SCHOOL’S OUT

The last time I was in England, I went to a school reunion. No old school friends were there, in fact there wasn’t even a school. Only the school yard, the ‘playground’ as we called it, remained. The three story Victorian building was gone, the annex, the old chapel, the gym, all demolished and the land redeveloped. For some reason, they left the old school yard.

I walked between two prefabricated offices when suddenly, spread out before me, was a memorial to four years of my life—a crumbling tarmac square bordered on one side by an old factory wall made of brick. The wall held a faded painted circle from a game I once played but no longer remember.

I walked to the center of the playground, opened my arms, and turned a slow circle. Over there stood the open-fronted playground shed, its dark, dank corner wispy with woodbine smoke. It’s where we explored, our adolescent hands fumbling inside woolly jumpers and white cotton blouses, learning the intricacies of bra straps, clumsily locking lips, our trousers bulging; faces crimson as the whistle called us back to the class room that, for me, was a hated prison.

Having turned a circle, I closed my eyes and listened. Sounds echoed, the shouts, the shrieks, the laughter; the sobs. Loud and real, my eyes flew open and there in the yard were Howard, Mary, Barbara, Ann, Christina, Avril, George, Frank, Leslie, Arthur … And the bullies and the fighters, the fat and the thin, the brainy and the unwashed whose life we made a misery. Here and there a teacher … Pop Walker who in class liked to throw a bunch of keys at his pupils, until he almost blinded one; Mr Field, who threatened to beat me with a rugby boot and hauled me off to the Head when I refused to bend over. Billy Clayton, our RE man, an enigma and one of my favorites; ‘Neb’ Harrison with his awesome nose; Taffy Lund from the science lab who loved to thrash us with a bent cane he called Whiz Bang; and gentle Miss Screven whose pointy breasts drove us mad with lust as they did the whisky-sozzled history teacher at a Christmas party, getting him into all kinds of trouble.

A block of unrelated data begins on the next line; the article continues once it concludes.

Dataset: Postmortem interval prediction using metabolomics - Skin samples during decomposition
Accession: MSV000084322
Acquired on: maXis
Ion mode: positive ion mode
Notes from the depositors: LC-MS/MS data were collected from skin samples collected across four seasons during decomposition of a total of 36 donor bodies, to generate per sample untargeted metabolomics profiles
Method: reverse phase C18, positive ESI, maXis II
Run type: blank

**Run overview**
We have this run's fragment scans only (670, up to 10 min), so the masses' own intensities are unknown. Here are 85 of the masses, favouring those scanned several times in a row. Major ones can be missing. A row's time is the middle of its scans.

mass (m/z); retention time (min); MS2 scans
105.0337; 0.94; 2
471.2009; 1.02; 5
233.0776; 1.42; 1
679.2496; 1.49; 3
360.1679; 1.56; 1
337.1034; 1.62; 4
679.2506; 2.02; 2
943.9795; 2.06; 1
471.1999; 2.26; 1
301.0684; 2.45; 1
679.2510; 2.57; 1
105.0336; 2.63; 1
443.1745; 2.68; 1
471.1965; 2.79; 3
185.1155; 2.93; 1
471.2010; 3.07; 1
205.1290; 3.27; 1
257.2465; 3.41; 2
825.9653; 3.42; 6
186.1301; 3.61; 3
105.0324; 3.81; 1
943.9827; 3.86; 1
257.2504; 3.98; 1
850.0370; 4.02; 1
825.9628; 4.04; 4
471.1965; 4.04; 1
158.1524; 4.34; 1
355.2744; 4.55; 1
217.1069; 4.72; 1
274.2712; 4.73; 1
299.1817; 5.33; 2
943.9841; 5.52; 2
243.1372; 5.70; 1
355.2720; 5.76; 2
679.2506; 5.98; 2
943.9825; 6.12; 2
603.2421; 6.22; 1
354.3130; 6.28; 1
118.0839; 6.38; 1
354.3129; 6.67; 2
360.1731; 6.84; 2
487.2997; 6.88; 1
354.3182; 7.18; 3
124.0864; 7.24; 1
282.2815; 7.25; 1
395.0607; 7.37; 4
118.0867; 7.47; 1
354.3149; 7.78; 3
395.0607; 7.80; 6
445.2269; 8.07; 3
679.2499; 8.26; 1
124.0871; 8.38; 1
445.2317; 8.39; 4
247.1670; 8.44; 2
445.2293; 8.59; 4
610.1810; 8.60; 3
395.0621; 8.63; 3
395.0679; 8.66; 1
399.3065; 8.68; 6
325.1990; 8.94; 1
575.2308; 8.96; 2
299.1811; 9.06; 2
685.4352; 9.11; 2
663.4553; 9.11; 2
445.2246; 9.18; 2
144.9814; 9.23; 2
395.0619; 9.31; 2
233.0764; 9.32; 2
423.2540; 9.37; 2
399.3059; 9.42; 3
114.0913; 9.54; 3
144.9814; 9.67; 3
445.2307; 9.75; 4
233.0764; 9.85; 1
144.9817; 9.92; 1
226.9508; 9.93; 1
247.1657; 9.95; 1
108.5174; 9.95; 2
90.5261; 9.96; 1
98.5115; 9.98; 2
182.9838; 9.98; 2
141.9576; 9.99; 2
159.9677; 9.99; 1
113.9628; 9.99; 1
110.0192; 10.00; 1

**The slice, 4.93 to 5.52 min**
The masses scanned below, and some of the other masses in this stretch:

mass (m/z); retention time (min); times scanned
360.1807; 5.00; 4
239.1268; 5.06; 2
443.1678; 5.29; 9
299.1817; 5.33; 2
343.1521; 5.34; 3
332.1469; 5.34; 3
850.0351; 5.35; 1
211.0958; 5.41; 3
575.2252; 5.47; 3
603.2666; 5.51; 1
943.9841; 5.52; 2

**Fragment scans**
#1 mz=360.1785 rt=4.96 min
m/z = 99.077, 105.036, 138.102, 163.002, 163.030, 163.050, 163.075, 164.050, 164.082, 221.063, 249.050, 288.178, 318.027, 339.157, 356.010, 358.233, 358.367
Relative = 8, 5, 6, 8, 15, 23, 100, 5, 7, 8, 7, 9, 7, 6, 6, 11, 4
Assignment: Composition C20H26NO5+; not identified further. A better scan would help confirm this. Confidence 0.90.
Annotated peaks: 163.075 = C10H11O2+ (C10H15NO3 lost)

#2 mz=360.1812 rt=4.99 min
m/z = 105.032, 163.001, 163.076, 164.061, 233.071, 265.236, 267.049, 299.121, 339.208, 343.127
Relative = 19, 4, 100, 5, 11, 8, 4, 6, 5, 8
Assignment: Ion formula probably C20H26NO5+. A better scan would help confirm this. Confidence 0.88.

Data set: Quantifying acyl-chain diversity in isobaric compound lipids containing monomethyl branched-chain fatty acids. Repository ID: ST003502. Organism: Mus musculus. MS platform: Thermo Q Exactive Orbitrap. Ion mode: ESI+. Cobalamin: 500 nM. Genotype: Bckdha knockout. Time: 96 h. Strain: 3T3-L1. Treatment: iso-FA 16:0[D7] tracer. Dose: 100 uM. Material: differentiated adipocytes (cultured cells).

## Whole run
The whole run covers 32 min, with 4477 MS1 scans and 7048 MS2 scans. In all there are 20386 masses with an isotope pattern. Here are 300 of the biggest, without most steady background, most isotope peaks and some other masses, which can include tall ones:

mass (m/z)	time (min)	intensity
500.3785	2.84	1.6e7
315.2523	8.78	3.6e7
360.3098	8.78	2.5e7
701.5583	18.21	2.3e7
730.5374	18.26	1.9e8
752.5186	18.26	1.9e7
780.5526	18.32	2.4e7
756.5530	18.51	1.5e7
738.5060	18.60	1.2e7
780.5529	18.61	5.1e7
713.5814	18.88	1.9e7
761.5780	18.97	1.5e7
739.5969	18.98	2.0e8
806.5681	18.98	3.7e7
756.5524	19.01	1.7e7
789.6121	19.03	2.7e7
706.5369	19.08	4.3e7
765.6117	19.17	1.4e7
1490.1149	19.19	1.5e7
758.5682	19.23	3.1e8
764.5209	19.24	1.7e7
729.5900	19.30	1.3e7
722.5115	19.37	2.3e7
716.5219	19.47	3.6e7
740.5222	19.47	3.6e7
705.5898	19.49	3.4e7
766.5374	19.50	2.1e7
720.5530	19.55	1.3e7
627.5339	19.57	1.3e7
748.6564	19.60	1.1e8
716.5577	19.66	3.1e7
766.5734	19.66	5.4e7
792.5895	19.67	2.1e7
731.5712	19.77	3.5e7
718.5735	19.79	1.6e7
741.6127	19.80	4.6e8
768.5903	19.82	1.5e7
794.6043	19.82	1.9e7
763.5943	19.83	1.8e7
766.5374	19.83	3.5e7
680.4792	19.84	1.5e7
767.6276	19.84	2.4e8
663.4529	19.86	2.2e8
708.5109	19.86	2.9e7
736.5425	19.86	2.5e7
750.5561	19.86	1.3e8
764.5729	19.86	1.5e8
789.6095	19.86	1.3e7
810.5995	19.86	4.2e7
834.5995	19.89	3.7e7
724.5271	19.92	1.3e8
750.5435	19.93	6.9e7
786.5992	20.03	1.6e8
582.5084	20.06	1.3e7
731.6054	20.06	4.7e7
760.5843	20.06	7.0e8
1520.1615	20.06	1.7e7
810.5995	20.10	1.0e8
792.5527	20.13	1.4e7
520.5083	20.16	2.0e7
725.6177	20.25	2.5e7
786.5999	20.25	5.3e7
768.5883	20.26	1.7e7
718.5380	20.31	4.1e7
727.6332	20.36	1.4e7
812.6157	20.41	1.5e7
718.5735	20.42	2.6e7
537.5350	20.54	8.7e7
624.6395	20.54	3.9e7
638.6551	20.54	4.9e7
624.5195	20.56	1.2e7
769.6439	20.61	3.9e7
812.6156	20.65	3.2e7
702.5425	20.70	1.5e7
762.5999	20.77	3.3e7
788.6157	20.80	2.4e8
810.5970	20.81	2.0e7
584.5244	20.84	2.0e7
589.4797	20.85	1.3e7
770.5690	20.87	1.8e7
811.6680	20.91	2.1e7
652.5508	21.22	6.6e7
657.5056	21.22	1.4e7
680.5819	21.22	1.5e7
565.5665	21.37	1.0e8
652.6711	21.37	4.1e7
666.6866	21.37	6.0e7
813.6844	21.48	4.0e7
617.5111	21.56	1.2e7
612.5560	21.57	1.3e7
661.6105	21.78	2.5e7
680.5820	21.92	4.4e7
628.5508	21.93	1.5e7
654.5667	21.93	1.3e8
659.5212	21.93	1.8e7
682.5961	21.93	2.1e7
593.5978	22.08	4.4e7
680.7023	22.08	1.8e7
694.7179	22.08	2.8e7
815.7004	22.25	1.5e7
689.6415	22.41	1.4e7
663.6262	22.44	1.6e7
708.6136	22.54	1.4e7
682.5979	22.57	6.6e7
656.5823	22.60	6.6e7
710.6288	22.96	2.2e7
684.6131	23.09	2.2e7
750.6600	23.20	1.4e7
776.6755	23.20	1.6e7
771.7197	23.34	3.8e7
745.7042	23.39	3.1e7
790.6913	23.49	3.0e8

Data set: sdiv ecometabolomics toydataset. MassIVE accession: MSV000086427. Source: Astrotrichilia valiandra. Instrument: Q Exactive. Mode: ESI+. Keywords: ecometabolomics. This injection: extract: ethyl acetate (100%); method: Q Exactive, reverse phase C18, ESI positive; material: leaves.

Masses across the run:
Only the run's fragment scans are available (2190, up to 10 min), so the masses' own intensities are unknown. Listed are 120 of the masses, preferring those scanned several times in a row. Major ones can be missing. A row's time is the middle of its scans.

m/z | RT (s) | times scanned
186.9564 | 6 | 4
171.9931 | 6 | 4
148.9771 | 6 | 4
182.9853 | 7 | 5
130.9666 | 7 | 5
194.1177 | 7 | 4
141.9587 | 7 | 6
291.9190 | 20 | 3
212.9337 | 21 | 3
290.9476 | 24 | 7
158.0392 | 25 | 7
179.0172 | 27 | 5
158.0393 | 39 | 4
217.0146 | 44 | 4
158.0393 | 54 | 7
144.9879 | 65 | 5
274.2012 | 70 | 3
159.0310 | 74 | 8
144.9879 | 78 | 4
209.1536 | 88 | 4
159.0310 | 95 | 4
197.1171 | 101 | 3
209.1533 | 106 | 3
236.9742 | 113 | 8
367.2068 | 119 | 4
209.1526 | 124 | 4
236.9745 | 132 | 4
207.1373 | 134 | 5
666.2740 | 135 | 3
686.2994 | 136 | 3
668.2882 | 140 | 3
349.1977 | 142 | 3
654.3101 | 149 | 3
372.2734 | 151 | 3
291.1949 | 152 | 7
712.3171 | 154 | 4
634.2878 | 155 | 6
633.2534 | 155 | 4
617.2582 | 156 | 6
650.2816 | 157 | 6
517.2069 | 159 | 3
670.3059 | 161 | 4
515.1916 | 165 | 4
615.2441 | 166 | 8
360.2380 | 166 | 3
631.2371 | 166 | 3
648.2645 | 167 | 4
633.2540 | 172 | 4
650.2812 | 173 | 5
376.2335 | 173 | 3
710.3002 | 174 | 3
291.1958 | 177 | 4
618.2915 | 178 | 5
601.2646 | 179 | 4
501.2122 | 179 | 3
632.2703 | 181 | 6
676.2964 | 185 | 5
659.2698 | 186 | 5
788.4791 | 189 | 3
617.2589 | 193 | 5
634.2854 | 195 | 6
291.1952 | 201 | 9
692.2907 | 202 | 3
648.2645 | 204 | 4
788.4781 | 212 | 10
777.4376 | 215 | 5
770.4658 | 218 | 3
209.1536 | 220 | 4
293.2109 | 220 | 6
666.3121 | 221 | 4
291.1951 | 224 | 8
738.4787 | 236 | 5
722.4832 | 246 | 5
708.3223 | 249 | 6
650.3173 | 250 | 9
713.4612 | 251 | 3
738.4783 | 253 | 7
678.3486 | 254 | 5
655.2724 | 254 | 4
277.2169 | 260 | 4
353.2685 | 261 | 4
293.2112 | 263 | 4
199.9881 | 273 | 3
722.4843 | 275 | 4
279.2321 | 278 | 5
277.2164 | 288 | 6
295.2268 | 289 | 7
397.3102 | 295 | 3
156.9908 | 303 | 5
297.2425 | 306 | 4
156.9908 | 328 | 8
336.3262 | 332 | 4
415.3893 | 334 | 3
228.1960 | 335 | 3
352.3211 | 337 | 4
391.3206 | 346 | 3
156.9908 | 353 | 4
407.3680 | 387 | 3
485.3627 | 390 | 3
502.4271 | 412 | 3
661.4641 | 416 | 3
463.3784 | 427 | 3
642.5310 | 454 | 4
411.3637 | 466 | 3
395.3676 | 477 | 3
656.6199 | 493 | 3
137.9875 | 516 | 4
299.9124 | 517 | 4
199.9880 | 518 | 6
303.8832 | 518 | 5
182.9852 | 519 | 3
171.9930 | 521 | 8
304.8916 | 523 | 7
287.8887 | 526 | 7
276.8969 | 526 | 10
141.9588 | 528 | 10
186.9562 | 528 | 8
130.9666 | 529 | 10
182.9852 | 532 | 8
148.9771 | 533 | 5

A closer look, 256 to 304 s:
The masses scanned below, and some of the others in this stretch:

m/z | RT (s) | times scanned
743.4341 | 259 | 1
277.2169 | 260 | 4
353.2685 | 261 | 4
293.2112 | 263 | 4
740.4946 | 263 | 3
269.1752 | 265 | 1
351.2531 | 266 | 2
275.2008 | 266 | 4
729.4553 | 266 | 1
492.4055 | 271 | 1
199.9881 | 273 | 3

The girls carried their satchels … John, George, Paul and Ringo inked on the leather, all milling around in girly groups keeping away from the football, the game of British bulldogs and human pyramids, while casting sly looks at the lads and ready to cheer and form a ring around a hard-case playground fight.

The mixed crowd wore their house badges—Red for Norman, Green for Dane, Yellow for Saxon, and Blue for Rome—all except the rebels who had thrown theirs away. I was a Dane who desperately wanted to be a Saxon.

A blow on the teacher’s whistle and it all faded away. I took a final look around, watched my school blazer twist into denim, my grey pants become jeans. Brickwork yellowed, grass pushed through the tarmac where so many feet once ran, and the smell of my youth thinned and washed away in a cold shower of rain.

The best school day of my life …

 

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Author: roguesway

Journalist and Broadcaster. Editor of All At Sea Magazine. Yachtsman. Author of Caribbean High & Caribbean Deep; Biscay: Our Ultimate Storm & The Lucky Lady Cookbook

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